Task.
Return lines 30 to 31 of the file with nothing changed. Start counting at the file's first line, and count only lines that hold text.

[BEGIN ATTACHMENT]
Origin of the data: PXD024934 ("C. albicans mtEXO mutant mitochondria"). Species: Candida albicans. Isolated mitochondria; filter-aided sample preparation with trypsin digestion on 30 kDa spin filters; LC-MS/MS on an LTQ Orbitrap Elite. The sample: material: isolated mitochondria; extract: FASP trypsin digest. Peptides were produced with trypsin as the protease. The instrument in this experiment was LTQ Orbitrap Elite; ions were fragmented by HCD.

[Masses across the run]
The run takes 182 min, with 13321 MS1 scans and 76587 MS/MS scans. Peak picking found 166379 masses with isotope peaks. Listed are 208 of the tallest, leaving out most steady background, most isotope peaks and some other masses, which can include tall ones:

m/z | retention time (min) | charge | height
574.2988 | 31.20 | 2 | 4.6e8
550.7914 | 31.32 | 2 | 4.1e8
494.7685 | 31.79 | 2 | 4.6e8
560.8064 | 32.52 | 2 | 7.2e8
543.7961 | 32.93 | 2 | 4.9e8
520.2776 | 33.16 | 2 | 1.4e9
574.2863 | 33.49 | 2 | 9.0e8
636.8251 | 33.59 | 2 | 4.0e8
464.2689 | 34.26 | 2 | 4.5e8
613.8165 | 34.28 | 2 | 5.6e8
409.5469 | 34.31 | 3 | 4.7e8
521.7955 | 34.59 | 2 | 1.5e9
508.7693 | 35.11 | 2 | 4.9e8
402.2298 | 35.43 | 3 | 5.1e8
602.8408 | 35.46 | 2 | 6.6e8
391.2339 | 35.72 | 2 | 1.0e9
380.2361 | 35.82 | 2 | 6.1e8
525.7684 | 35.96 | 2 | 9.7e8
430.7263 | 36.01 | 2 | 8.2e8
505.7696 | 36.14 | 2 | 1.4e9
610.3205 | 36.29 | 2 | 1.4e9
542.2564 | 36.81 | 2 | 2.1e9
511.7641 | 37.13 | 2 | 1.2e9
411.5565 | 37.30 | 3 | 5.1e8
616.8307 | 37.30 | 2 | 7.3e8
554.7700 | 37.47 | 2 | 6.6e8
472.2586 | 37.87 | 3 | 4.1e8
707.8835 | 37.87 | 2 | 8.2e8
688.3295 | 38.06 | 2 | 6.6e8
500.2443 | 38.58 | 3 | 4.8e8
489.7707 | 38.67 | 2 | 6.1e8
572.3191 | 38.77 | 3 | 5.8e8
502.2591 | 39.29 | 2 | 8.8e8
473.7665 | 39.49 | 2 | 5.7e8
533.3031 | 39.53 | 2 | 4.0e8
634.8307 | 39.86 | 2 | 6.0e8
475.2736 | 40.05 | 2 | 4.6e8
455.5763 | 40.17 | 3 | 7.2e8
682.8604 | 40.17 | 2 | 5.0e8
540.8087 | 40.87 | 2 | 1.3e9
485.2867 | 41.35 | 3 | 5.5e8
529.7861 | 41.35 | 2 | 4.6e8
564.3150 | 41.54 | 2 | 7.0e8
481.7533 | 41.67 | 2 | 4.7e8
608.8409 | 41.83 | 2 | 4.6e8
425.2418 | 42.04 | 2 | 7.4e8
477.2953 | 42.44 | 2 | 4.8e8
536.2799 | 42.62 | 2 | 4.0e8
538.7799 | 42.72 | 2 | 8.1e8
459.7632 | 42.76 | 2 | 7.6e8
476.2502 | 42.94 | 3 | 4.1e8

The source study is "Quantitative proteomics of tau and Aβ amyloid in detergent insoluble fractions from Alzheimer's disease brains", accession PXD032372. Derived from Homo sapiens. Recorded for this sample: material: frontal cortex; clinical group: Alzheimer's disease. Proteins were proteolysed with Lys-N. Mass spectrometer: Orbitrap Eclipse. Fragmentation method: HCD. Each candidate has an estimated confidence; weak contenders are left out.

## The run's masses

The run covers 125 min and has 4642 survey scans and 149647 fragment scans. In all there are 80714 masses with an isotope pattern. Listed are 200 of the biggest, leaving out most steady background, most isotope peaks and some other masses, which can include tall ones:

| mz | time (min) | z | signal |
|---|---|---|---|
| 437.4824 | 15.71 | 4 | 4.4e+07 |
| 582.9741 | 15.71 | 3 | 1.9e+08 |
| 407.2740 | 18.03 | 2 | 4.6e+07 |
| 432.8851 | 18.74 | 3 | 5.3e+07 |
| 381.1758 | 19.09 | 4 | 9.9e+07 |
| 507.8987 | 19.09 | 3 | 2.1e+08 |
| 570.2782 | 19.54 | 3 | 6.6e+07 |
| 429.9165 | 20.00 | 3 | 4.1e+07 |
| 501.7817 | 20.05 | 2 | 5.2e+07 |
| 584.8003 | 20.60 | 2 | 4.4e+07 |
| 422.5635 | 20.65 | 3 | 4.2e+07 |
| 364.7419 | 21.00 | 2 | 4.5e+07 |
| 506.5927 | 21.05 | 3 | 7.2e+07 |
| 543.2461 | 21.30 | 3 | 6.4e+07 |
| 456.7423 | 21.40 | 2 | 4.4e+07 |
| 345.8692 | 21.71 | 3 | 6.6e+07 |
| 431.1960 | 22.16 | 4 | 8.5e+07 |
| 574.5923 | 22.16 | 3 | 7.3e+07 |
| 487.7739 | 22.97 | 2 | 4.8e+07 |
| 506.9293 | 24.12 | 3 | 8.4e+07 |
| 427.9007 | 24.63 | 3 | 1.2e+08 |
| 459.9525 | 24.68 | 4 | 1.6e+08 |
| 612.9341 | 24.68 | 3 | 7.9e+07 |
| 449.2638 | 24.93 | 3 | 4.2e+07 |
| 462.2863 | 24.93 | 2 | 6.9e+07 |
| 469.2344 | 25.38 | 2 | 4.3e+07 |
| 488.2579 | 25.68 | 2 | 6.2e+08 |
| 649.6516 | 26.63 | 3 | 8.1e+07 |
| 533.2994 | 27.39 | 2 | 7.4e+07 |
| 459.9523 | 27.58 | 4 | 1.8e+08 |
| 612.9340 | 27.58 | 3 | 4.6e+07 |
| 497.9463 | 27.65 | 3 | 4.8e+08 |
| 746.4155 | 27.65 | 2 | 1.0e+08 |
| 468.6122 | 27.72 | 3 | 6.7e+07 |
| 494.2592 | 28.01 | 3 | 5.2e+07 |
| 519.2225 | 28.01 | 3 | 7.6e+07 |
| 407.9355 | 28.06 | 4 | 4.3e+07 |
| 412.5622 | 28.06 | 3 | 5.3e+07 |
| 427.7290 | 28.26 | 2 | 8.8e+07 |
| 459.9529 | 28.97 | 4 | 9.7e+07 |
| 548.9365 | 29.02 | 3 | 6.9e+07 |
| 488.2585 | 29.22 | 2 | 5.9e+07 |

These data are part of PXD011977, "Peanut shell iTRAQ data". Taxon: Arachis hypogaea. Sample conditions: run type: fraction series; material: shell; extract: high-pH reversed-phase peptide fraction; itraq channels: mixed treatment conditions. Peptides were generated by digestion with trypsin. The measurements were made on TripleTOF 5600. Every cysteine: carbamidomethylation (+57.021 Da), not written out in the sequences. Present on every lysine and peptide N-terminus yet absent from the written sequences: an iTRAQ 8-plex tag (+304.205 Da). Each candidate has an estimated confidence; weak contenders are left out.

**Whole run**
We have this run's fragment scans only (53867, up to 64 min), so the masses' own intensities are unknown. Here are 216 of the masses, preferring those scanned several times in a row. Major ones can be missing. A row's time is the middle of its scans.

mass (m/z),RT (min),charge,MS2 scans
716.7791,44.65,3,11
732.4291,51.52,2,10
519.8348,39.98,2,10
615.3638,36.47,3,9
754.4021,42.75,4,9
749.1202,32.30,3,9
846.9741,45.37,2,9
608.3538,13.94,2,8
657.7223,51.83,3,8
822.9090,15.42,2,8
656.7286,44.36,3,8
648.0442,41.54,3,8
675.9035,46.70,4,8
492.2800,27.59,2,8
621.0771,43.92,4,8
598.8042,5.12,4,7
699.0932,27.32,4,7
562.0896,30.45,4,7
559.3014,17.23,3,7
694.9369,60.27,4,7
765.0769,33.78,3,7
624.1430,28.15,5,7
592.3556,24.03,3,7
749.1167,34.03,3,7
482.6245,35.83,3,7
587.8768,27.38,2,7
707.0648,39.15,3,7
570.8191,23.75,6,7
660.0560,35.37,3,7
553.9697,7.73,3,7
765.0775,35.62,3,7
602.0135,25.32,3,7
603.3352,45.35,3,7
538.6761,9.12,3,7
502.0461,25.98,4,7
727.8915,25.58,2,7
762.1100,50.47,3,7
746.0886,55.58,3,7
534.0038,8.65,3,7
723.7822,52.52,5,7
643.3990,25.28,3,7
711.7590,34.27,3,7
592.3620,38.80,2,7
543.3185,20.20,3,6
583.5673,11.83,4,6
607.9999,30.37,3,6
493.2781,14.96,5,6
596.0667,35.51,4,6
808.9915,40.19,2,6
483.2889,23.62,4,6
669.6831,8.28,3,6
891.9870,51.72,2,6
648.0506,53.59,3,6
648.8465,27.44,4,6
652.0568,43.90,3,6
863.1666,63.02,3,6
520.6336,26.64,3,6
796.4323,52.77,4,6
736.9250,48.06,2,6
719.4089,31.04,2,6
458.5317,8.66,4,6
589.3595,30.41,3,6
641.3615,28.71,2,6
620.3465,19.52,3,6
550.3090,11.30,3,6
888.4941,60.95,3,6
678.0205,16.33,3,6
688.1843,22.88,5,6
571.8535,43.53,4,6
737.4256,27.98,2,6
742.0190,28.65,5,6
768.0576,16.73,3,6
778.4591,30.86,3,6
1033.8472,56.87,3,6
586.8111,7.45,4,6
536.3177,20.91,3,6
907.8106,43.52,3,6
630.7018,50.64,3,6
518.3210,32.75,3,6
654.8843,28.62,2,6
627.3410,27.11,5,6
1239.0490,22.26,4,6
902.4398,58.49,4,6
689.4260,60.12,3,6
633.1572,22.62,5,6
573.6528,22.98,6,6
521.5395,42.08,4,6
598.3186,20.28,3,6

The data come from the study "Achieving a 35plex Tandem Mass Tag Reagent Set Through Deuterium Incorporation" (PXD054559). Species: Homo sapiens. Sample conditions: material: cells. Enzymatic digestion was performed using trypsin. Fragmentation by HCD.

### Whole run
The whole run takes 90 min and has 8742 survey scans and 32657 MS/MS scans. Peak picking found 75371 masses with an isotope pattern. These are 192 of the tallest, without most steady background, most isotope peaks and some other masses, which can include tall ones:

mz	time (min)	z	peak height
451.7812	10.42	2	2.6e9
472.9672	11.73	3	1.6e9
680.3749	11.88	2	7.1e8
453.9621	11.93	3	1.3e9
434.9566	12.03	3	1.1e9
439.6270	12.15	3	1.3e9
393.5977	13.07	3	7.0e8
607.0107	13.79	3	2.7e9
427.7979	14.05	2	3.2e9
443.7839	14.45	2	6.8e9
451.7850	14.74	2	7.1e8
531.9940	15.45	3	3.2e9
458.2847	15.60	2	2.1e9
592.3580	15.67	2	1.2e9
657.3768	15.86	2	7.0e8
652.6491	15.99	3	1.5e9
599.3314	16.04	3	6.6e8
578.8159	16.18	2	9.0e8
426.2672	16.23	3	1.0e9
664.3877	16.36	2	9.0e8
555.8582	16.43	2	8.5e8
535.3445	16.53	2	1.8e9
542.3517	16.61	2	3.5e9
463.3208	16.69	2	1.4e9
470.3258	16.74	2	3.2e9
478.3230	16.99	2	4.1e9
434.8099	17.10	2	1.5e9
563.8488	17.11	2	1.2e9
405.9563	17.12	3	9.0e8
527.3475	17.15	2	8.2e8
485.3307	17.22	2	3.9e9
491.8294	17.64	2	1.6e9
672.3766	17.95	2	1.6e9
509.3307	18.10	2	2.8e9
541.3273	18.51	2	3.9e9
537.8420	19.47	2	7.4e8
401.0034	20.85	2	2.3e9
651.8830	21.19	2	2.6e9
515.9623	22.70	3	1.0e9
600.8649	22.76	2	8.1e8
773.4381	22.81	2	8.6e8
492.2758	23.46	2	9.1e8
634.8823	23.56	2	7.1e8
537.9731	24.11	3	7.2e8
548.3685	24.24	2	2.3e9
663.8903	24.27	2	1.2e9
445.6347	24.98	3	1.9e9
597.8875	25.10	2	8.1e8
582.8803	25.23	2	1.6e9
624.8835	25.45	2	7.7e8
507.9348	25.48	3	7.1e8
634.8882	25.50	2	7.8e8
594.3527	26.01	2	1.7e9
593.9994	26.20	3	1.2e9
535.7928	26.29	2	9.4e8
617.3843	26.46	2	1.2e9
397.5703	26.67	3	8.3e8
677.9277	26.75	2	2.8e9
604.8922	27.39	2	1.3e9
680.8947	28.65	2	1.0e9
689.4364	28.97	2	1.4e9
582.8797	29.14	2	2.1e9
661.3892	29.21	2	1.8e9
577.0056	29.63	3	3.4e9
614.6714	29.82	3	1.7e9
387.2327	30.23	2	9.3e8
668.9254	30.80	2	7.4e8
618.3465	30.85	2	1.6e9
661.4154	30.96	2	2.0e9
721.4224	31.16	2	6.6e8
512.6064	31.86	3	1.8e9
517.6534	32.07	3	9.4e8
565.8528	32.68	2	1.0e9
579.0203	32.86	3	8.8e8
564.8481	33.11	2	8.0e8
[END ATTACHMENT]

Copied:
554.7700 | 37.47 | 2 | 6.6e8
472.2586 | 37.87 | 3 | 4.1e8